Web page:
Satan, Judas, a Soviet writer, and a talking black cat named Behemoth populate this satire, “a classic of twentieth-century fiction” (The New York Times). In 1930s Moscow, Satan decides to pay the good people of the Soviet Union a visit. In old Jerusalem, the fateful meeting of Pilate and Yeshua and the murder of Judas in the garden of Gethsemane unfold. At the intersection of fantasy and realism, satire and unflinching emotional truths, Mikhail Bulgakov’s classic The Master and Margarita eloquently lampoons every aspect of Soviet life under Stalin’s regime, from politics to art to religion, while interrogating the complexities between good and evil, innocence and guilt, and freedom and oppression. Spanning from Moscow to Biblical Jerusalem, a vibrant cast of characters—a “magician” who is actually the devil in disguise, a giant cat, a witch, a fanged assassin—sow mayhem and madness wherever they go, mocking artists, intellectuals, and politicians alike. In and out of the fray weaves a man known only as the Master, a writer demoralized by government censorship, and his mysterious lover, Margarita. Burned in 1928 by the author and restarted in 1930, The Master and Margarita was Bulgakov’s last completed creative work before his death. It remained unpublished until 1966—and went on to become one of the most well-regarded works of Russian literature of the twentieth century, adapted or referenced in film, television, radio, comic strips, theater productions, music, and opera.
|Author||: Marc Neininger|
|Editor||: GRIN Verlag|
Essay from the year 2004 in the subject Russian / Slavic Languages, grade: 96%, eqals 1,0, The University of Western Ontario, course: The bible and 20th century literature, 13 entries in the bibliography, language: English, abstract: The essay is written in english. It is a comparative study of the devil figure in Goethe's "Faust" and the presentation of the devil in the bible. The focus lies on on Bulgakov's devil figuration, however. The essay also deals with the Gnostic aspects in "Master and Margarita." Most of the quoted literature is available in the MLA database.
|Author||: Prisca Dorcas Mojica Rodríguez|
|Editor||: Seal Press|
The founder of Latina Rebels and a “Latinx Activist You Should Know”(Teen Vogue) arms women of color with the tools and knowledge they need to find success on their own terms For generations, Brown girls have had to push against powerful forces of sexism, racism, and classism, often feeling alone in the struggle. By founding Latina Rebels, Prisca Dorcas Mojica Rodríguez has created a community to help women fight together. In For Brown Girls with Sharp Edges and Tender Hearts, she offers wisdom and a liberating path forward for all women of color. She crafts powerful ways to address the challenges Brown girls face, from imposter syndrome to colorism. She empowers women to decolonize their worldview, and defy “universal” white narratives, by telling their own stories. Her book guides women of color toward a sense of pride and sisterhood and offers essential tools to energize a movement. May it spark a fire within you.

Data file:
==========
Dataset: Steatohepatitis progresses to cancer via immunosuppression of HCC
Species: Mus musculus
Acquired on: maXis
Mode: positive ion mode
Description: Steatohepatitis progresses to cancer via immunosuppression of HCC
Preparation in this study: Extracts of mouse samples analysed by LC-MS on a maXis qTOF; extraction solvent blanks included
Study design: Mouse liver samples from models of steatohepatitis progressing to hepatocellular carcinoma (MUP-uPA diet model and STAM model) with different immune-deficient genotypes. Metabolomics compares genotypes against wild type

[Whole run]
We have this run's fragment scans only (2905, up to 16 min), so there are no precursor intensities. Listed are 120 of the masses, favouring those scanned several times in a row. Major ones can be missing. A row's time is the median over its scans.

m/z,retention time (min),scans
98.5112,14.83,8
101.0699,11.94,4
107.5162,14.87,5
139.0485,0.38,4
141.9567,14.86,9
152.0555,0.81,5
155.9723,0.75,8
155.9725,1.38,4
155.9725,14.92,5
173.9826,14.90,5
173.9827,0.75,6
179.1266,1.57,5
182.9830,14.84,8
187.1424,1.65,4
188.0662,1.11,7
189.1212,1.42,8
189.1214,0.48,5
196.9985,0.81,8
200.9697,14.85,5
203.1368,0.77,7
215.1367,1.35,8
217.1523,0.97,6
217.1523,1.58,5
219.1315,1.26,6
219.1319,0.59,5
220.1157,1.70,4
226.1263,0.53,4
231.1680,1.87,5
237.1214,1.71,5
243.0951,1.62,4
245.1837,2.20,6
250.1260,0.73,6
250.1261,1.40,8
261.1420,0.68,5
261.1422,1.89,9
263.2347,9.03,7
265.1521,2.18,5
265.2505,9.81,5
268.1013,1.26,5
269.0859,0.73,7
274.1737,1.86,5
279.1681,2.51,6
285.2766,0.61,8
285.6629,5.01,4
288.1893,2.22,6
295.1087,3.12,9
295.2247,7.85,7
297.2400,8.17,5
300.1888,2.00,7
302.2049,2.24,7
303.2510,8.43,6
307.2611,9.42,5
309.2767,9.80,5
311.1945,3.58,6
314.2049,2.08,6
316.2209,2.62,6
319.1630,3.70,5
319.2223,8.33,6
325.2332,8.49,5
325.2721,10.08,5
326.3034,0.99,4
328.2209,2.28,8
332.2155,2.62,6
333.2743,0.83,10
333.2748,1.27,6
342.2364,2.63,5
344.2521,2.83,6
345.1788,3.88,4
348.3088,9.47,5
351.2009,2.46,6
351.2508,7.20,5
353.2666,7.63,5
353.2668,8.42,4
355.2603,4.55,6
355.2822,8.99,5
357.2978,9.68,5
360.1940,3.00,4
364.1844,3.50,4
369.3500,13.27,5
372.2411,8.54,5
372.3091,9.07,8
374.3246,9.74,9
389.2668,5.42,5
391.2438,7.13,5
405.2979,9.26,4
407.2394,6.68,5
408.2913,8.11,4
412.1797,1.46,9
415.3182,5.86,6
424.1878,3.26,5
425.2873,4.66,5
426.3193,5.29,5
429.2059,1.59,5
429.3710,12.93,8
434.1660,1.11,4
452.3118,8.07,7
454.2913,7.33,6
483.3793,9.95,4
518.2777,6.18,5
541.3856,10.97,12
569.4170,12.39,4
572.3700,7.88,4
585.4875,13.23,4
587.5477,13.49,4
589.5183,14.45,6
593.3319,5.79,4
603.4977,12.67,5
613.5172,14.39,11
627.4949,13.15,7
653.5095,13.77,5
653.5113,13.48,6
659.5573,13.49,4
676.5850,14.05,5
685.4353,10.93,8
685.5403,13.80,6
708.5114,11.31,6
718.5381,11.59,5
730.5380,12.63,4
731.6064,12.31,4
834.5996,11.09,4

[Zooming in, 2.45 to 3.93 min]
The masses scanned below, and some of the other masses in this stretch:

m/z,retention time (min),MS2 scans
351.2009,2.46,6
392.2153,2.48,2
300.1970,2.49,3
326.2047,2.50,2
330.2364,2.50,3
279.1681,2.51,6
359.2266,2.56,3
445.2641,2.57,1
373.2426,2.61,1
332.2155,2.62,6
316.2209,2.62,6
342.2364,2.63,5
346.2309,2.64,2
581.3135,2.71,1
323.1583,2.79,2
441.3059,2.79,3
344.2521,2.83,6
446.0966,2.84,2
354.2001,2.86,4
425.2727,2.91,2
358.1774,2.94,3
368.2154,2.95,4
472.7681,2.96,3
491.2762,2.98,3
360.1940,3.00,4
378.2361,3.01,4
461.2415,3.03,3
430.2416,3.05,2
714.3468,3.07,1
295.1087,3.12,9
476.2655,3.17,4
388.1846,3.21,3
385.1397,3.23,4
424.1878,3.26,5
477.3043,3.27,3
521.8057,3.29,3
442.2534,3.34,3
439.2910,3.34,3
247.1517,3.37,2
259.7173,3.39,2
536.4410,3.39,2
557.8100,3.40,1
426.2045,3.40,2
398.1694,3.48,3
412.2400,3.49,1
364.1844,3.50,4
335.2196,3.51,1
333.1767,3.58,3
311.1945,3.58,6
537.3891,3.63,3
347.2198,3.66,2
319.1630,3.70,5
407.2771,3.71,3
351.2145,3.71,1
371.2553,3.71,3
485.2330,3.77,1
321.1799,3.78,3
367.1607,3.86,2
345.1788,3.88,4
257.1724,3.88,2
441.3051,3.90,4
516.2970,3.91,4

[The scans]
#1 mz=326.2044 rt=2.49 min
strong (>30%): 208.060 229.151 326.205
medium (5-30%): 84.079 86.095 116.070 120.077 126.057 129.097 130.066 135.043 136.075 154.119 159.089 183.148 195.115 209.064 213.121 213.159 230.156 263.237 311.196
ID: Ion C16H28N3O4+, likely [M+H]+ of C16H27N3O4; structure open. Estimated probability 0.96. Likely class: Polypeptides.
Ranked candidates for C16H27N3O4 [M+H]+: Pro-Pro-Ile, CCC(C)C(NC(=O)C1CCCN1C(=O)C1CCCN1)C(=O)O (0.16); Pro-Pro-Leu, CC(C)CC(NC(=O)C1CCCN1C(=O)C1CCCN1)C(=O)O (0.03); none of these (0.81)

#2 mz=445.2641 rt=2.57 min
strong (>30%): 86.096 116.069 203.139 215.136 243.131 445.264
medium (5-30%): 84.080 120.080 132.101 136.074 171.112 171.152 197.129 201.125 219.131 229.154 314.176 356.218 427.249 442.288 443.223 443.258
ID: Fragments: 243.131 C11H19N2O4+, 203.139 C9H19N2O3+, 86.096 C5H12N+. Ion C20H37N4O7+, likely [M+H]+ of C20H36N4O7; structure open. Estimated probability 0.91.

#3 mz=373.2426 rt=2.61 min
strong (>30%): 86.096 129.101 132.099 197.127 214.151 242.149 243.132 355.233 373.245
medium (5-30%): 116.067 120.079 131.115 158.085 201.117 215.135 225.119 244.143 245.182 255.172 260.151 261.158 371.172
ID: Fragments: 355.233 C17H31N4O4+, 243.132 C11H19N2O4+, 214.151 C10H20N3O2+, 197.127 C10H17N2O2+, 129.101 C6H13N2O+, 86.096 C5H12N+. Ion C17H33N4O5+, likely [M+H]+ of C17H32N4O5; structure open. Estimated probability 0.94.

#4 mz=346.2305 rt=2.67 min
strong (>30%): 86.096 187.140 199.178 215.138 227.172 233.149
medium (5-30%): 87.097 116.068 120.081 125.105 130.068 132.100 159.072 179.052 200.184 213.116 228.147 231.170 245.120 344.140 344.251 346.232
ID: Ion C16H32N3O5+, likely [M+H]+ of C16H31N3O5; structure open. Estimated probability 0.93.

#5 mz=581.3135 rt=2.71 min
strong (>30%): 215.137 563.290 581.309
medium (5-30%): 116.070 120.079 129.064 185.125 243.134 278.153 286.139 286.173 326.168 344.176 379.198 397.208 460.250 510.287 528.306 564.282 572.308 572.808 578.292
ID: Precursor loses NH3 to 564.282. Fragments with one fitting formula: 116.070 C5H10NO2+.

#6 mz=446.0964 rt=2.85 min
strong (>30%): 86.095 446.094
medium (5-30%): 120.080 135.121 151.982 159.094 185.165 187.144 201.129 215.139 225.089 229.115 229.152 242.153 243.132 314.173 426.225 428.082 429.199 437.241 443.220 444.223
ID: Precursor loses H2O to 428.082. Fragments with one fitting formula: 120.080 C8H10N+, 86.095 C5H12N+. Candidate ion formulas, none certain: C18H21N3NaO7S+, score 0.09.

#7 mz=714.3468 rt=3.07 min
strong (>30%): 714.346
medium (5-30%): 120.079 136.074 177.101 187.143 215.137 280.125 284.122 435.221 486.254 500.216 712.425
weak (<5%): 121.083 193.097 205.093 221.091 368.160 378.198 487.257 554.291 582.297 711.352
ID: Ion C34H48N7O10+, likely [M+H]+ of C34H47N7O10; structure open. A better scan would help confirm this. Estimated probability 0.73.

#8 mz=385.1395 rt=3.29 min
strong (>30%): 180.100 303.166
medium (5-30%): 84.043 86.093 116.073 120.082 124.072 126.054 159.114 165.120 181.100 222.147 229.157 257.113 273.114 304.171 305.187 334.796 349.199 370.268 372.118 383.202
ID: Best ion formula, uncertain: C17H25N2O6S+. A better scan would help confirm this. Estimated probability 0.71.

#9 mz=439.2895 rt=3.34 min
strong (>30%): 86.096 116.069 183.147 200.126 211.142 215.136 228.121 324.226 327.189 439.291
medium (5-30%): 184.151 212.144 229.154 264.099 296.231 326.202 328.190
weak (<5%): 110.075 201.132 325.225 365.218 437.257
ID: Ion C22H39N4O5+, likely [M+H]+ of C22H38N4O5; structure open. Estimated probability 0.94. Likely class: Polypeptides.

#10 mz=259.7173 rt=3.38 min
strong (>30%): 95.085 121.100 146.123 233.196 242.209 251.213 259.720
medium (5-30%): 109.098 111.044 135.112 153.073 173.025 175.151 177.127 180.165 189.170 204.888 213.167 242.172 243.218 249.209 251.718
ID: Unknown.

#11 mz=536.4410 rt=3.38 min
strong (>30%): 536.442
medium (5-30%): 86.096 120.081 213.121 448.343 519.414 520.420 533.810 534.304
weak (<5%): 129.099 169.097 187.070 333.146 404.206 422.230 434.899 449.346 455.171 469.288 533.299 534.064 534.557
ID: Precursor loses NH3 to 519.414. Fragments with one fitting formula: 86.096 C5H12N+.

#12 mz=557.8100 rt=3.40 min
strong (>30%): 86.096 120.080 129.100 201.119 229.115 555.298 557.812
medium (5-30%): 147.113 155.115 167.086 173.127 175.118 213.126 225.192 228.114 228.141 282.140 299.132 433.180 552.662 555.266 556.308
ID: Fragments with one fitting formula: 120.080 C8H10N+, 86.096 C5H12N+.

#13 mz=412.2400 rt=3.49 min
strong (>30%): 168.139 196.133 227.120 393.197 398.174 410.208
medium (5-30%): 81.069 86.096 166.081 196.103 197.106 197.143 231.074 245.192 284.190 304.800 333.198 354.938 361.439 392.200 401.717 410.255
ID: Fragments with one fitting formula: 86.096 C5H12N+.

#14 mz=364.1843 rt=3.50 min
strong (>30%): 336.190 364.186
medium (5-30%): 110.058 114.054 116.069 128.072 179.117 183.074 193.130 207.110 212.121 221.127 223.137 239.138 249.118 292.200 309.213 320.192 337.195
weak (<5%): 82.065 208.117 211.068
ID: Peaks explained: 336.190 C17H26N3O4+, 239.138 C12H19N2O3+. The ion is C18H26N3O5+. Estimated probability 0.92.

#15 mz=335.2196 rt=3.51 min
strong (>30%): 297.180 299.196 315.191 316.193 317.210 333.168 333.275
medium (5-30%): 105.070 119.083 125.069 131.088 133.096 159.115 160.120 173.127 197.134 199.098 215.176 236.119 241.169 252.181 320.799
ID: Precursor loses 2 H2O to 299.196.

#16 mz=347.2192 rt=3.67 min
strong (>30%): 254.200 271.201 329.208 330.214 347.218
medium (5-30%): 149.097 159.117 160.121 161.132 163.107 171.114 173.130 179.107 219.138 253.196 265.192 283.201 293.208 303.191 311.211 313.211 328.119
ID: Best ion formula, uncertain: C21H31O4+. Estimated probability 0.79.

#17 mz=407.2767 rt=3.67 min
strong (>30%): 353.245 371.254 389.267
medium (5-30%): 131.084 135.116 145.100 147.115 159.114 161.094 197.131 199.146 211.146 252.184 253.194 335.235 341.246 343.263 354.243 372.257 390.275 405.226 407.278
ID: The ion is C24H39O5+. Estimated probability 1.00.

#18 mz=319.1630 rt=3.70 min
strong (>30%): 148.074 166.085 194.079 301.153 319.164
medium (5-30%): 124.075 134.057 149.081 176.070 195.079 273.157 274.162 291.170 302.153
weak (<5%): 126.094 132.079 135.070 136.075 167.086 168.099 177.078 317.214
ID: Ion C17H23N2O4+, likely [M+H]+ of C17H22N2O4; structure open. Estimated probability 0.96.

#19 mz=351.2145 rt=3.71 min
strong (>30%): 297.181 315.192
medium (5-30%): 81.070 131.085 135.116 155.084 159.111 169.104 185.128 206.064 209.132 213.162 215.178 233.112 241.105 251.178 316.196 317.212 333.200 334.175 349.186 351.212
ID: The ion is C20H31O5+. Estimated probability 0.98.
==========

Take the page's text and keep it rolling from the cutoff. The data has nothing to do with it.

|Author||: David Malouf|
|Editor||: Random House|
Born on a poor dairy farm in Queensland, Frank Harland's life is centred on his great artistic gift, his passionate love for his father and four brothers and his need to repossess, through a patch of land, his family's past. The story spans Frank's life; from before the First World War, through years as a swaggie in the Great Depression and Brisbane in the forties, to his retirement to a patch of Australian scrub where he at last takes possession of his dream. Harland's Half Acre tells how a man sets out to recover the land his ancestors discovered and then lost and how, in fulfilment, this vision becomes a new reality.
|Author||: Fyodor Dostoevsky|
|Editor||: Modern Library|
This collection, unique to the Modern Library, gathers seven of Dostoevsky's key works and shows him to be equally adept at the short story as with the novel. Exploring many of the same themes as in his longer works, these small masterpieces move from the tender and romantic White Nights, an archetypal nineteenth-century morality tale of pathos and loss, to the famous Notes from the Underground, a story of guilt, ineffectiveness, and uncompromising cynicism, and the first major work of existential literature. Among Dostoevsky's prototypical characters is Yemelyan in The Honest Thief, whose tragedy turns on an inability to resist crime. Presented in chronological order, in David Magarshack's celebrated translation, this is the definitive edition of Dostoevsky's best stories.